It will start to look really cool when it pulls the gunk out of your wood. Don’t worry, it’s not drying out. The top layer can look a little dry, but the layers underneath will still be wet. I left mine for about an hour and a half. The instructions say that you can leave it for up to 24 hours, but I wouldn’t leave it for much longer than I did. There were some spots that had dried out and were a little difficult to get off with just the hour and a half wait time.
Now grab your scraper and scrap off all the goo! It is super satisfying. I used a grocery bag to dump all the gunk into. You’re going to need to clean all the residue off with mineral spirits. Buy the stuff that says “odorless” because even the odorless stuff is really stinky. I used a combination of paper towels and steel wool (both with mineral spirits on them) to get the residue off. The steel wool is great for places where the CitriStrip has stuck and I think I used a whole roll of paper towel during this part.
My mineral spirits made everything stinky, so I wiped the dresser down with rubbing alcohol at the end, which helped a lot. When I did the drawers, I sanded right afterwards and that got rid of the smell.
At this point, there will be some stain left in the wood. I’m sure you could do another round of CitriStrip and have even less sanding to do, but I opted to just sand out the little bit that was left. I started with 60 grit, then 100 grit, 150 grit, and finally 220 grit and used a combination of a palm sander and detail sander. The 60 grit does a great job removing and then the other ones help you to work to a perfectly smooth surface.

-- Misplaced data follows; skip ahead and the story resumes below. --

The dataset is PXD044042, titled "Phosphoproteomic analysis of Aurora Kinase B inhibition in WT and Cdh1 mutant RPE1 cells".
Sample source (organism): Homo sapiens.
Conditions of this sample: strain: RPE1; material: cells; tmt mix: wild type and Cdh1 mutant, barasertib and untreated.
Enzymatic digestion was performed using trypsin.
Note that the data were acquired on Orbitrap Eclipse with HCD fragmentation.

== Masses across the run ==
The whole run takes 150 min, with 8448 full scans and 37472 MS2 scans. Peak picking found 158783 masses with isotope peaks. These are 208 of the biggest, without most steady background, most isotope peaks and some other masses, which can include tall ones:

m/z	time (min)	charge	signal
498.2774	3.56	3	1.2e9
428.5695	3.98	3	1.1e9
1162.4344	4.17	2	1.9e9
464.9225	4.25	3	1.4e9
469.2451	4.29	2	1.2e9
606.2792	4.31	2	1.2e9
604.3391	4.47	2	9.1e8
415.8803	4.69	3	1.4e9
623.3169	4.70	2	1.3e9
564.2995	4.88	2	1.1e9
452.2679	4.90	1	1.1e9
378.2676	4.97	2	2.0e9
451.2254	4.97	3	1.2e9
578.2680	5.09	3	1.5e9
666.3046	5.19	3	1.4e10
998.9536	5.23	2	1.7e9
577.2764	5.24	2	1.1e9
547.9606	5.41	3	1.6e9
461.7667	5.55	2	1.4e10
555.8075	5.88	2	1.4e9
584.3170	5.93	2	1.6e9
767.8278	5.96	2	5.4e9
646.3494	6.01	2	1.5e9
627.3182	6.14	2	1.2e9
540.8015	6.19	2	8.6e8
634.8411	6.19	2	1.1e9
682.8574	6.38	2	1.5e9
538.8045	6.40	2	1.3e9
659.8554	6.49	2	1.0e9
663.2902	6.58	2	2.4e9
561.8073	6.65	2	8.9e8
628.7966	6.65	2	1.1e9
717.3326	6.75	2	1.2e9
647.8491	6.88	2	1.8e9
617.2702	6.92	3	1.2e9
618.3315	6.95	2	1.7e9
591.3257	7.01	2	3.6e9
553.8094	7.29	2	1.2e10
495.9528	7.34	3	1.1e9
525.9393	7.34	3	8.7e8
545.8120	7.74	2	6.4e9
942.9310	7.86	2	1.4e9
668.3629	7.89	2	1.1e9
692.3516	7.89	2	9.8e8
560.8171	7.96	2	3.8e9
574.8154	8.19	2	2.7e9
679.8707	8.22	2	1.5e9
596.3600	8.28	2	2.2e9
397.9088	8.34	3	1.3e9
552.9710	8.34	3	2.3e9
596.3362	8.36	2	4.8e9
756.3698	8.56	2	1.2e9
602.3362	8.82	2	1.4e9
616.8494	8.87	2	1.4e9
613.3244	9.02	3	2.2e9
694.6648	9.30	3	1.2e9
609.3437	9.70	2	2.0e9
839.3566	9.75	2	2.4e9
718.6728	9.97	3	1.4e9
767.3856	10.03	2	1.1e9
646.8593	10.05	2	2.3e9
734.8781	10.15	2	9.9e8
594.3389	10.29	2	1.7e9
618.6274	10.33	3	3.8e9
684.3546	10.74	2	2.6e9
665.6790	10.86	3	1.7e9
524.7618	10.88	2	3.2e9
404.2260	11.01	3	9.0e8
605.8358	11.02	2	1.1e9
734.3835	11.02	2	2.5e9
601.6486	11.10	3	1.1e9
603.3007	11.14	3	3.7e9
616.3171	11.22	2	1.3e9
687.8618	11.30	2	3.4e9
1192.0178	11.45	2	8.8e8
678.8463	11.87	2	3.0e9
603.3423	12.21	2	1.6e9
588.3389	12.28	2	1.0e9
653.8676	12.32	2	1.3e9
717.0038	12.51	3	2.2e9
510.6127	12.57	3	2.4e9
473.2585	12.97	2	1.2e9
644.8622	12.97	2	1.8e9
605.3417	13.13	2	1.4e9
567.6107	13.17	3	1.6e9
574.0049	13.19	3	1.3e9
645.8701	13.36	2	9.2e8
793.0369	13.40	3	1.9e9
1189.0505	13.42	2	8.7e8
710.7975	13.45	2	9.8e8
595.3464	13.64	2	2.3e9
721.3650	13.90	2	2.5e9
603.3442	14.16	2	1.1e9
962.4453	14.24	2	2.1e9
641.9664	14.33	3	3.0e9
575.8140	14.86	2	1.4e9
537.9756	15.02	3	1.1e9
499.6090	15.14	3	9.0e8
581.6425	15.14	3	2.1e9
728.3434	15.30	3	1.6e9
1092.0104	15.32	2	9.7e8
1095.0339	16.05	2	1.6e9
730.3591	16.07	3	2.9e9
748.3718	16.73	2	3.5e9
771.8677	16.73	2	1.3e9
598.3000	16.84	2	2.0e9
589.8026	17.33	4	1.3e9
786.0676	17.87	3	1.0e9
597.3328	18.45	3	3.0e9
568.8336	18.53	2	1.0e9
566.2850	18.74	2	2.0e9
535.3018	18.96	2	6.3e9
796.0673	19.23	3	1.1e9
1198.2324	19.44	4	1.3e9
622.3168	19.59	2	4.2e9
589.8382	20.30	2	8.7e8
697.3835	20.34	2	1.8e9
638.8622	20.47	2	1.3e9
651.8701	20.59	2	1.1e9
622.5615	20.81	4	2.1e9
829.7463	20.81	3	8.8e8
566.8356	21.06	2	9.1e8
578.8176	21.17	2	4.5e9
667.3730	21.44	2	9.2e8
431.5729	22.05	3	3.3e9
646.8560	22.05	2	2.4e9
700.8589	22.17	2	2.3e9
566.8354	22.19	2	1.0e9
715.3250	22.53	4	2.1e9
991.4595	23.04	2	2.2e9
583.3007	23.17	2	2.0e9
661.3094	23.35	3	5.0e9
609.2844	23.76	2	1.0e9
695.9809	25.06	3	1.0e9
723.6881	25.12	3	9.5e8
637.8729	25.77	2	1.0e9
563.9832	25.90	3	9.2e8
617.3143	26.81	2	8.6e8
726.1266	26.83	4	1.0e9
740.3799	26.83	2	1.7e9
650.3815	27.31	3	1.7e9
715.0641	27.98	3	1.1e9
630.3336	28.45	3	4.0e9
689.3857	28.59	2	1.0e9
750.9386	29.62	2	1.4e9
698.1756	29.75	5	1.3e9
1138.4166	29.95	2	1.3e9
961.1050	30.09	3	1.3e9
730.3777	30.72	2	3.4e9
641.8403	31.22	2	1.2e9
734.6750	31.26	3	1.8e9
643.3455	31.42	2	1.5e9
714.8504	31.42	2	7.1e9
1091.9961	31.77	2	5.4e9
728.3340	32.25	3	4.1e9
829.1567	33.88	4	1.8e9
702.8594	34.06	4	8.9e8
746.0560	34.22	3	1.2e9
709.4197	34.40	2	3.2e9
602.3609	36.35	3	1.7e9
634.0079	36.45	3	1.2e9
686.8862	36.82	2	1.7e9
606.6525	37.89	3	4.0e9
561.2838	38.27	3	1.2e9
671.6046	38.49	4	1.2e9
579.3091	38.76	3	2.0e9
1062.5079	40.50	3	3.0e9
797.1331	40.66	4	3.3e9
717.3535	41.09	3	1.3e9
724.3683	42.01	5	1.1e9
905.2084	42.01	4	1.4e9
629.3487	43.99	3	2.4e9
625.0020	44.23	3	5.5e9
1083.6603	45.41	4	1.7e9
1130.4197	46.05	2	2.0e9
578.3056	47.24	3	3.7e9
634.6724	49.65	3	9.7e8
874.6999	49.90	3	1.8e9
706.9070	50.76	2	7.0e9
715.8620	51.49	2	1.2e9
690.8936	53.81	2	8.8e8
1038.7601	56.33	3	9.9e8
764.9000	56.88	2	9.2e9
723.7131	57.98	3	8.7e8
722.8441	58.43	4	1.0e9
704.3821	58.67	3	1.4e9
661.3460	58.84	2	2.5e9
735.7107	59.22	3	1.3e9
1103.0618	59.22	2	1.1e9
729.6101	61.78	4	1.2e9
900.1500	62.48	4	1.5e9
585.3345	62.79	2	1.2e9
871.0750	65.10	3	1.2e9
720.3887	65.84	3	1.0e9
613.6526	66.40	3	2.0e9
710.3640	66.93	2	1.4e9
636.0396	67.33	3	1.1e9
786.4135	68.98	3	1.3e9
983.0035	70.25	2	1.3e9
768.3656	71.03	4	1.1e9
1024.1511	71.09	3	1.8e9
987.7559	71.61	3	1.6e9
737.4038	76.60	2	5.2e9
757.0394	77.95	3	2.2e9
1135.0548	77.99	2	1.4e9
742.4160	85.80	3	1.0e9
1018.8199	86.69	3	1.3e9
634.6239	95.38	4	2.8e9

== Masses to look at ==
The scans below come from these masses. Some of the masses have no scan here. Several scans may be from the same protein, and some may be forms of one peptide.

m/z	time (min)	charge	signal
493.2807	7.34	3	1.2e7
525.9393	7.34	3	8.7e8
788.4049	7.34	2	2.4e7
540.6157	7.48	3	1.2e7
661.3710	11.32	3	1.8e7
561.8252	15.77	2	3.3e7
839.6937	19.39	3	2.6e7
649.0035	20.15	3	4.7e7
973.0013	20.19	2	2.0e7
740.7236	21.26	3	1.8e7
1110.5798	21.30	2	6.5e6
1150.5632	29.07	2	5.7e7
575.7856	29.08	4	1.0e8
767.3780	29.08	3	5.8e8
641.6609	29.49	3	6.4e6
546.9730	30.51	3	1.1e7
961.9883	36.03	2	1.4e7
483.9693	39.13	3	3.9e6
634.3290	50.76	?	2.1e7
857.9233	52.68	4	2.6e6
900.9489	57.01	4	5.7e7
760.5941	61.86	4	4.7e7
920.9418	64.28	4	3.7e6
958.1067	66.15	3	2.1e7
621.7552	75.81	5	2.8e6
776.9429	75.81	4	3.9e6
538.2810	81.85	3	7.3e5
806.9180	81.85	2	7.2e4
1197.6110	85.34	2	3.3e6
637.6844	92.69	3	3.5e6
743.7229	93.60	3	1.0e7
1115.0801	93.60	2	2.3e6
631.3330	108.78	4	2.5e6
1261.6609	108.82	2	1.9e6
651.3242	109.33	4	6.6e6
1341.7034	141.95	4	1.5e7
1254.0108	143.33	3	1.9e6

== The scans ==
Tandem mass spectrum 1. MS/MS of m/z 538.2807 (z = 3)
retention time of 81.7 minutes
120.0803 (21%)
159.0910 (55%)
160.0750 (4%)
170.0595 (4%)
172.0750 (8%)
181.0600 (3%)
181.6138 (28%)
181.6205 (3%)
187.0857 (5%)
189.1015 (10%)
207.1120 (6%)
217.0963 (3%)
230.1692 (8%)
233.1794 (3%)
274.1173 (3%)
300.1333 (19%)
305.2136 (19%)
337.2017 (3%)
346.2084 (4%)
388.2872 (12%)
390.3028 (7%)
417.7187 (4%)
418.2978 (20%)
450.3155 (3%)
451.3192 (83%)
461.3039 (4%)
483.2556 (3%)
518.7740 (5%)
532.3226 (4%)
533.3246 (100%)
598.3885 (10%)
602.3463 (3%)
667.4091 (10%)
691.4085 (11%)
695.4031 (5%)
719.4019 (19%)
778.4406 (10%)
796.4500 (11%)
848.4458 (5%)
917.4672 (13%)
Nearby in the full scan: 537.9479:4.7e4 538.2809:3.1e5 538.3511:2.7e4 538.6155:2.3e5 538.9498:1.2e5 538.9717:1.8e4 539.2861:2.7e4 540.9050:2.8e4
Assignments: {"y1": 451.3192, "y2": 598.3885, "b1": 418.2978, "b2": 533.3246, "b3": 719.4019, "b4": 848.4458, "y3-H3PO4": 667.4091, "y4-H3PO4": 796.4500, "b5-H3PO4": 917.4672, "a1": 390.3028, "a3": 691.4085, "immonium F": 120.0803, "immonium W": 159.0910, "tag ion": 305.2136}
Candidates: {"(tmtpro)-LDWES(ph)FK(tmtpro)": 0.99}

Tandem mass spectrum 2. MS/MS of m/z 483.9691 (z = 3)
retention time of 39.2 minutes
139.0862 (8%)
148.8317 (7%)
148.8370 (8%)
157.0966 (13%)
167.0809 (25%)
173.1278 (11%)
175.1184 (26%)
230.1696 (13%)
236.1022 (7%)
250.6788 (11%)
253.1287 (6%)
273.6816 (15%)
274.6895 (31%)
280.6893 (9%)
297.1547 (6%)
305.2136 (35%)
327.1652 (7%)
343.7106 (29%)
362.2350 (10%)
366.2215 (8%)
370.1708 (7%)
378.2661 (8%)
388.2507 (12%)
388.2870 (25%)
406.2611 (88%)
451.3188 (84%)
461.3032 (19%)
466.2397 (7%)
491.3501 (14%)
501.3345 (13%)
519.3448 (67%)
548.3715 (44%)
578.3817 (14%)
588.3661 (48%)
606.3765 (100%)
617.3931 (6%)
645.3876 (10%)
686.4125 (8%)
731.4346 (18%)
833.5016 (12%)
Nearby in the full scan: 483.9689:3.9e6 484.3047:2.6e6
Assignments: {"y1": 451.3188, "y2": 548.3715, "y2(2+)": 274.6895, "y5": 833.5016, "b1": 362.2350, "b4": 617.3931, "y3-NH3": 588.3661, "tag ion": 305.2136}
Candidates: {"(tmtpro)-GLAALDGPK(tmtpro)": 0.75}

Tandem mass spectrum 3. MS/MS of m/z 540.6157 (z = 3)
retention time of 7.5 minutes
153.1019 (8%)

Between the scraping, the wiping, and the sanding, this project was really hard on my arm (I’ve had four pretty intensive elbow surgeries). I ended each day with a pretty swollen elbow, so one of the things I was dreading was needing to manually sand all of the little crevaces. I ended up really loving the character that the darker cracks gave it, so I just left them! Leaving the dark accents wasn’t something that I planned on doing originally, but it makes the piece so much better than I imagined.
The only thing that I didn’t love about this dresser (besides the color) was the skirt around the bottom. It gave the piece a dated look and was not the look I was going for. I bought some new furniture feet to add, but when I removed the skirt I fell in love with the super simple feet that were hiding behind there! Again, not something I was planning on doing originally, but exactly what this dresser needed. I was worried about the arches being uneven and also considered attaching a little arch to the front, but you can’t see them anyway (the molding keeps the arches hidden) when the dresser is standing upright.
I added two layers of polycrylic, which made the wood a little darker than I wanted. Anytime you add poly to unfinished wood, it will make it a little darker. I tried to counteract this effect by adding Britax Liming Wax on top, but I didn’t love the finish. It lightened it, but it took away a lot of the yellow tones and left the red, which just made it look pink. I sanded all the wax off and redid that section with polycrylic.
Refinishing this dresser was so much fun! I’ve heard that when sculptors work, they feel like they’re releasing their sculpture from the block of marble and that’s kind of what this project felt like to me. It felt like I was breathing new life into this piece and like I was uncovering her story. I get why doing projects like this can be addicting!
In other One Room Challenge news, I ordered this chair and this lamp! I was planning to recover an old chair, but I was able to purchase this one and stay within my budget. Yay! We also got the bed moved back to where it should be, so it’s on the board and batten wall now and the way the headboard plays with the accent color is so dreamy. This week I’m going to be making a bench to go under the window and maybe even getting the rest of the room painted, so be sure to follow me on Instagram (@with.love.mercedes) to follow along and see the process. Don’t forget to check out the ORC blog page and see what all the other participants are up to. Everyone’s spaces are all coming together so nicely!